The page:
by Harriet E. Michael
When I thought about this topic, so many things came to my mind. So much has happened in the last 10 years, nationally, internationally, with friends, with my family, and with me. It was hard to decide what to write about. I chose the single biggest change in my personal life that has occurred in the last 10 years.
10 years ago, I was not a published writer!
Writing is a new work God is doing in my old age. It’s a huge blessing to me and I can only hope it blesses others too. I thank Him daily for opening these doors, even though as is often the case, it was born out of adversity—from a difficult and even dark time in my life that started in the summer of 2003.
By 2009, I had an unpublished manuscript written on the topic of prayer. This is what later became my book, “Prayer: It’s Not About You” which started out four years earlier as a journaling exercise as I sought to learn more about prayer. Interested in writing, I attended the Kentucky Christian Writer’s Conference, hoping to learn how to get a manuscript published. I came home thinking that goal was not achievable, unless I self-published but I had learned three things: 1) I knew very little about the publishing world, even after the conference, 2) I have editing issues. 3) I didn’t have a platform.
I now know that a writer can pay an editor, and hire out other parts of the publishing process and turn out a good independently-published book. But at the time, getting a book out seemed impossible.
Writing still intrigued me. Actually, it did more than that; it pulled like a magnet. I had words I wanted to share and had spent the previous four years honing my ability to put them down on paper. (Learning to write on a computer came later. My 60,000+ word manuscript and my first few articles and devotions were all hand-written and transcribed onto a computer.)
The wheels started turning in my head. If I could start getting small pieces published, then I would be scratching that writing itch while building an income and a platform. So, I sat at my kitchen table one day, shortly after returning from the writer’s conference, sharing my thoughts with my daughter. I sheepishly told her about the great workshop on how to freelance small pieces and confessed my desire to try my hand at it. But who did I think I was fooling? I was not a writer.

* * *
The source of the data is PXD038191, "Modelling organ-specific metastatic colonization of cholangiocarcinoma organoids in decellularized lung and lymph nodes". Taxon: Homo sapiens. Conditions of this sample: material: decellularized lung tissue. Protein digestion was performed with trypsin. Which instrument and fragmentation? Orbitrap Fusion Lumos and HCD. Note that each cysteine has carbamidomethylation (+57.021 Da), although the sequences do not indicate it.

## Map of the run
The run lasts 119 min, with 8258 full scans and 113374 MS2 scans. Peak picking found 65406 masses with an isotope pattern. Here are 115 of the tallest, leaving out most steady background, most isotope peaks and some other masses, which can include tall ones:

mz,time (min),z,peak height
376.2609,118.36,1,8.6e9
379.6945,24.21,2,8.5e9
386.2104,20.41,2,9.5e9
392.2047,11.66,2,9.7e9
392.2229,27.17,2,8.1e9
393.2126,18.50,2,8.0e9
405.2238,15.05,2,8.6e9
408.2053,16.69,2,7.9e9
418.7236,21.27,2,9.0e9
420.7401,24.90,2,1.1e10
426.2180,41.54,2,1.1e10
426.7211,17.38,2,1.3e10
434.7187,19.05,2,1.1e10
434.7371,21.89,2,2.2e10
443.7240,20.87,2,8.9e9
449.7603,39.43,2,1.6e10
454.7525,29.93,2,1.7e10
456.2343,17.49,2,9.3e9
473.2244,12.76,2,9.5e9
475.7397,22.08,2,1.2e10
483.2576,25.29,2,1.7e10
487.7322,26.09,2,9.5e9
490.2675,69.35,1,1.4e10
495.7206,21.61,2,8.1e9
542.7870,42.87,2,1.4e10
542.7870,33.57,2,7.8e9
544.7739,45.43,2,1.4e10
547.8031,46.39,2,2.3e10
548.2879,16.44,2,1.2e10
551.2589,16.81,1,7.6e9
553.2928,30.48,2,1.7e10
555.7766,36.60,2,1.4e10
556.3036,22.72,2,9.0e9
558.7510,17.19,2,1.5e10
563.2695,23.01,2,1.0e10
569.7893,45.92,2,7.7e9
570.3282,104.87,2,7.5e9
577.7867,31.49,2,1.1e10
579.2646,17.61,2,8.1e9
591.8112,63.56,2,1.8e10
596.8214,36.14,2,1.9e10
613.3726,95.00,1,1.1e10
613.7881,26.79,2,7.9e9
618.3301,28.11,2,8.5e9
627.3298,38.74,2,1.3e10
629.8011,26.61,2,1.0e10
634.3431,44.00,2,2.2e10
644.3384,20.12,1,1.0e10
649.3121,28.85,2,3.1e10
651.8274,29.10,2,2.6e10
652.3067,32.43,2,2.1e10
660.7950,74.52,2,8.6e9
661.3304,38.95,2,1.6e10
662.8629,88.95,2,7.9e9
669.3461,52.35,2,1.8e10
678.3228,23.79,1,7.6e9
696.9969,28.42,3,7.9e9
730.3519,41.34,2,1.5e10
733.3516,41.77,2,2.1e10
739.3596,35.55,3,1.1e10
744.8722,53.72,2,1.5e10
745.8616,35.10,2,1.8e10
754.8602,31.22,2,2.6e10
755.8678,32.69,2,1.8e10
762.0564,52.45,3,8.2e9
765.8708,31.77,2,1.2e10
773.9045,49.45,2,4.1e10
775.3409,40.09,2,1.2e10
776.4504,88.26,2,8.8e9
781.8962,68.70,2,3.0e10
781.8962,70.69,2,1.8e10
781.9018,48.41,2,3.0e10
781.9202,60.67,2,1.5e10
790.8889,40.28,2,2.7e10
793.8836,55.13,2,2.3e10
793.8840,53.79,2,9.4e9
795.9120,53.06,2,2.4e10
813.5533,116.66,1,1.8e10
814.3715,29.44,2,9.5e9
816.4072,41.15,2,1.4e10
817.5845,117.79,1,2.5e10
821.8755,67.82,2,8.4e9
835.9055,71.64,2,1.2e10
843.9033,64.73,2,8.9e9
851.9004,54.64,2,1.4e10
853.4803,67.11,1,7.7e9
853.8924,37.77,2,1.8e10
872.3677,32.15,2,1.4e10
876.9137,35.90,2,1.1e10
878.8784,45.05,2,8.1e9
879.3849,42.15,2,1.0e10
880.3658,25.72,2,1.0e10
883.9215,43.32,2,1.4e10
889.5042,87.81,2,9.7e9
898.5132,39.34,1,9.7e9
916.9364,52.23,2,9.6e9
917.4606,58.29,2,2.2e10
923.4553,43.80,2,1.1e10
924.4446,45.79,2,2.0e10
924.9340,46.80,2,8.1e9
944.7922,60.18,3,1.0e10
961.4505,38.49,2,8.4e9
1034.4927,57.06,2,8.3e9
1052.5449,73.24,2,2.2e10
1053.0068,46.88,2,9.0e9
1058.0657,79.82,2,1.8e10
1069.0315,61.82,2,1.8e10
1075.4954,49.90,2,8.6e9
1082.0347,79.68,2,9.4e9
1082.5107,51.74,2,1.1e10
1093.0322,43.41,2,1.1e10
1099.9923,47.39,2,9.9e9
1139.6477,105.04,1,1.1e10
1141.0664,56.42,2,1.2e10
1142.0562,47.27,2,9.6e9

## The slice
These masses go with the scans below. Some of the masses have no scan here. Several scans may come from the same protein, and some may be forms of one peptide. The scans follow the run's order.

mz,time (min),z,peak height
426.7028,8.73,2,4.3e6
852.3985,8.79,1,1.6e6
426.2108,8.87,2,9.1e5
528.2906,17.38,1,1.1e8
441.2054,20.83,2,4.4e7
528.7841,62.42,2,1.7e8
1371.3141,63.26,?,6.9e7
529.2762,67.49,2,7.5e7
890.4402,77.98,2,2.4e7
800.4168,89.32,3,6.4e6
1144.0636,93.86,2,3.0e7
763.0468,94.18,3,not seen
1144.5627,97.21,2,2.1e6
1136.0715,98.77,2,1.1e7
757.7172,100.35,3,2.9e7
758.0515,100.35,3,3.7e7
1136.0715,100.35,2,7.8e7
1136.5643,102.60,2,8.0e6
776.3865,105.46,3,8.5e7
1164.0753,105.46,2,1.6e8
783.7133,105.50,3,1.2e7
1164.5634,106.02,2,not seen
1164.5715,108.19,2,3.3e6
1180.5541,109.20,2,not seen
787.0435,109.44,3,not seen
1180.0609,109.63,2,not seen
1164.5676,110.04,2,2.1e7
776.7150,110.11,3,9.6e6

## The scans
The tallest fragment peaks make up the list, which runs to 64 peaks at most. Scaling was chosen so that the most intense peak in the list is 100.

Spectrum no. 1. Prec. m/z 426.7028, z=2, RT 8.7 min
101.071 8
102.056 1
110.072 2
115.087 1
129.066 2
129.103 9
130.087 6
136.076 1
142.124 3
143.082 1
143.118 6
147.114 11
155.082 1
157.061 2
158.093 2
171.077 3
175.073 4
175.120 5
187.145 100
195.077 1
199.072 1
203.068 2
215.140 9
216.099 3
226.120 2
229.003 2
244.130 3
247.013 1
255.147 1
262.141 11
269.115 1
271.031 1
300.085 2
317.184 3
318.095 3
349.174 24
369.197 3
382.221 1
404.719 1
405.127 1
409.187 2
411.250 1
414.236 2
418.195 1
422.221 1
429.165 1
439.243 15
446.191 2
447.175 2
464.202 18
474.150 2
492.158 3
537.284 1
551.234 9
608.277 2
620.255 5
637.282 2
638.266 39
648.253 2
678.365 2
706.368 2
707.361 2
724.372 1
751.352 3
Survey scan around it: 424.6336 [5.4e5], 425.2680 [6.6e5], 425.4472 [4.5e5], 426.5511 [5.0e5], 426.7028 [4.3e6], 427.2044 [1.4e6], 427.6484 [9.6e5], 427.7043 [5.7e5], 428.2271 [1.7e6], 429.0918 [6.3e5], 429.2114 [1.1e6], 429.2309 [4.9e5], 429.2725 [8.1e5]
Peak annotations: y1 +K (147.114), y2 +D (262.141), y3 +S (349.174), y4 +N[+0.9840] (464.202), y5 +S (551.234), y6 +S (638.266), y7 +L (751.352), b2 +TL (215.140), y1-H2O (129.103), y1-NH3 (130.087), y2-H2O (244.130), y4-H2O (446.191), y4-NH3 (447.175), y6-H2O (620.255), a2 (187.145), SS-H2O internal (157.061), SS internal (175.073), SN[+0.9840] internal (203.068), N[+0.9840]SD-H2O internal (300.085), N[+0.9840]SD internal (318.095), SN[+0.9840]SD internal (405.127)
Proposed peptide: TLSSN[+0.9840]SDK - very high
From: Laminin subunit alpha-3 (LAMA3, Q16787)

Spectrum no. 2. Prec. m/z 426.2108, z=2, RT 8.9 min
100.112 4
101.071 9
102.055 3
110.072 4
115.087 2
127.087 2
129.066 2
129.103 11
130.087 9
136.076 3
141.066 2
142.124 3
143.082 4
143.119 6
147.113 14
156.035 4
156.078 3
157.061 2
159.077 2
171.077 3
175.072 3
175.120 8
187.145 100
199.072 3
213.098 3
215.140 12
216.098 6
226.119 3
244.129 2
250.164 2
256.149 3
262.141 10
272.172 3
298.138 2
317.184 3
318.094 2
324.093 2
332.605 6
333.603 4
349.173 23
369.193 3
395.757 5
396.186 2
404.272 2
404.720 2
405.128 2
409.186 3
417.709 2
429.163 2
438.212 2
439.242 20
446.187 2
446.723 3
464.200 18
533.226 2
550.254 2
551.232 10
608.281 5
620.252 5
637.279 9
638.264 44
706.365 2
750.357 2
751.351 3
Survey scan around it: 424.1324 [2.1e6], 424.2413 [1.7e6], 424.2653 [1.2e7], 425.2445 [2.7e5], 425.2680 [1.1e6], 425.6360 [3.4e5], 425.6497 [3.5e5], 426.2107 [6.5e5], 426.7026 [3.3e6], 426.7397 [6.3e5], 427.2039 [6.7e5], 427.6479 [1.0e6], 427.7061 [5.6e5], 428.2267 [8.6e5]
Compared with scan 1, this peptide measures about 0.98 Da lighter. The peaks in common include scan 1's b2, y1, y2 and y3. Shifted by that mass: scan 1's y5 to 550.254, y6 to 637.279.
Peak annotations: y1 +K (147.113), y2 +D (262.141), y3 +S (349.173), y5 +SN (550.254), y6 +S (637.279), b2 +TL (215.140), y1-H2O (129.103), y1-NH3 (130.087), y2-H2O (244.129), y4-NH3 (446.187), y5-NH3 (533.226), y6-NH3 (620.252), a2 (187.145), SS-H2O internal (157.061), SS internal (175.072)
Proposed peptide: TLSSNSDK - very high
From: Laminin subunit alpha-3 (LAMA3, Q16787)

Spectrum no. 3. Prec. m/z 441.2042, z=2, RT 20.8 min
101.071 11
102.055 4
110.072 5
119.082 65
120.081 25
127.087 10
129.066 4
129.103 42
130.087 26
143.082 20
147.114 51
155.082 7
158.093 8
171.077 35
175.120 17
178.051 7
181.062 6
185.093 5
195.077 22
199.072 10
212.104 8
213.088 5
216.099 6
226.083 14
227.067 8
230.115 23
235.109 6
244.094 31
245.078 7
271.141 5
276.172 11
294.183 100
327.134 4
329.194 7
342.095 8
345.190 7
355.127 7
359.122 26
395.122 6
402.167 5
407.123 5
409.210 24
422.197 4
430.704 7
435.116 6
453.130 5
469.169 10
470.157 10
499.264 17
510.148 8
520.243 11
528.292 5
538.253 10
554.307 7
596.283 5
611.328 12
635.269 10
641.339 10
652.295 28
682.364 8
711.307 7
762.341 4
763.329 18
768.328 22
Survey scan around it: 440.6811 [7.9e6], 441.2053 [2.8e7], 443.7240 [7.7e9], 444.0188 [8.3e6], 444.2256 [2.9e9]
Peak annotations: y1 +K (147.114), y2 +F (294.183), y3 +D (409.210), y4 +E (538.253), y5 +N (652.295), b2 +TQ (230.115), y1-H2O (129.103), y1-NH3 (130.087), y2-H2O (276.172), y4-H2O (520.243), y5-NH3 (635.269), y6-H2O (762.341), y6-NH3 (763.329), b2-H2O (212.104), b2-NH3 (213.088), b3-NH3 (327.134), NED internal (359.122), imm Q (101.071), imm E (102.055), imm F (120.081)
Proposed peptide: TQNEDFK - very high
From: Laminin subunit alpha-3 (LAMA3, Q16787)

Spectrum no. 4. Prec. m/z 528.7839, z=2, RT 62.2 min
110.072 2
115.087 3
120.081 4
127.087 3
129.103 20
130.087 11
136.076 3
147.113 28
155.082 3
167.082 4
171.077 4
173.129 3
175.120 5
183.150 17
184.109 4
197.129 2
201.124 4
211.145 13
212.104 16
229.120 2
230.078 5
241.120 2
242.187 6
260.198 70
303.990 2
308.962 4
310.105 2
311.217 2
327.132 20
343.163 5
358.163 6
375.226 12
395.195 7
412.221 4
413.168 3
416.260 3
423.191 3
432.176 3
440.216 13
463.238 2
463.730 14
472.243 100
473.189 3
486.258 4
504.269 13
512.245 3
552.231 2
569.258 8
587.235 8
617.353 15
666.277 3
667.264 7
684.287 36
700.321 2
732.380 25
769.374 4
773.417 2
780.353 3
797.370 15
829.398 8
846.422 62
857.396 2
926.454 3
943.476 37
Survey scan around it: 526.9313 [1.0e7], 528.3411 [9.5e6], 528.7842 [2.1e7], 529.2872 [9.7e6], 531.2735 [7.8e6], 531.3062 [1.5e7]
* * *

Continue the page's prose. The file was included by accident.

My daughter looked up from her orange juice and said profound words that jump-started my writing career. She said, “You know mom, the average American reader only reads at a sixth-grade level.”
I burst out laughing and replied, “I can write at that level!”
And I sat down immediately and began transcribing a devotion I had handwritten in my journal onto my computer to send to The Upper Room. That devotion, titled, “The Day of Small Things” based on the question posed in Zechariah 4:10, “For who has despised the day of small things?” became the first piece I ever submitted. It was not the first piece I ever had published, because it takes a very long time from submission to publication with some devotional magazines. It was published a year and a half later in the February 2011.
Today I have somewhere around 200 small pieces published in magazines, devotionals, anthologies (more if you count each individual devotion separately). The places I have been published as a freelance writer include: Chicken Soup for the Soul, several Lifeway magazines and their devotional, Open Windows, several David C. Cook and Standard Publishing magazines, The War Cry, Upper Room, The Secret Place (just to name a few).
Now I also have three books published, both independently and traditionally, two more under contract to be released this winter and next summer, and others at different stages of publication.
And, to think that 10 years ago, I was not a writer. Today, I cannot imagine not writing! I think I have finally figured out what I want to be when I grow up.
(Click to Tweet) I think I have finally figured out what I want to be when I grow up. #amwriting #freelance
Writing Prompt: Ben highlighted, then deleted every word of the story he’d spent two hours creating. Now what?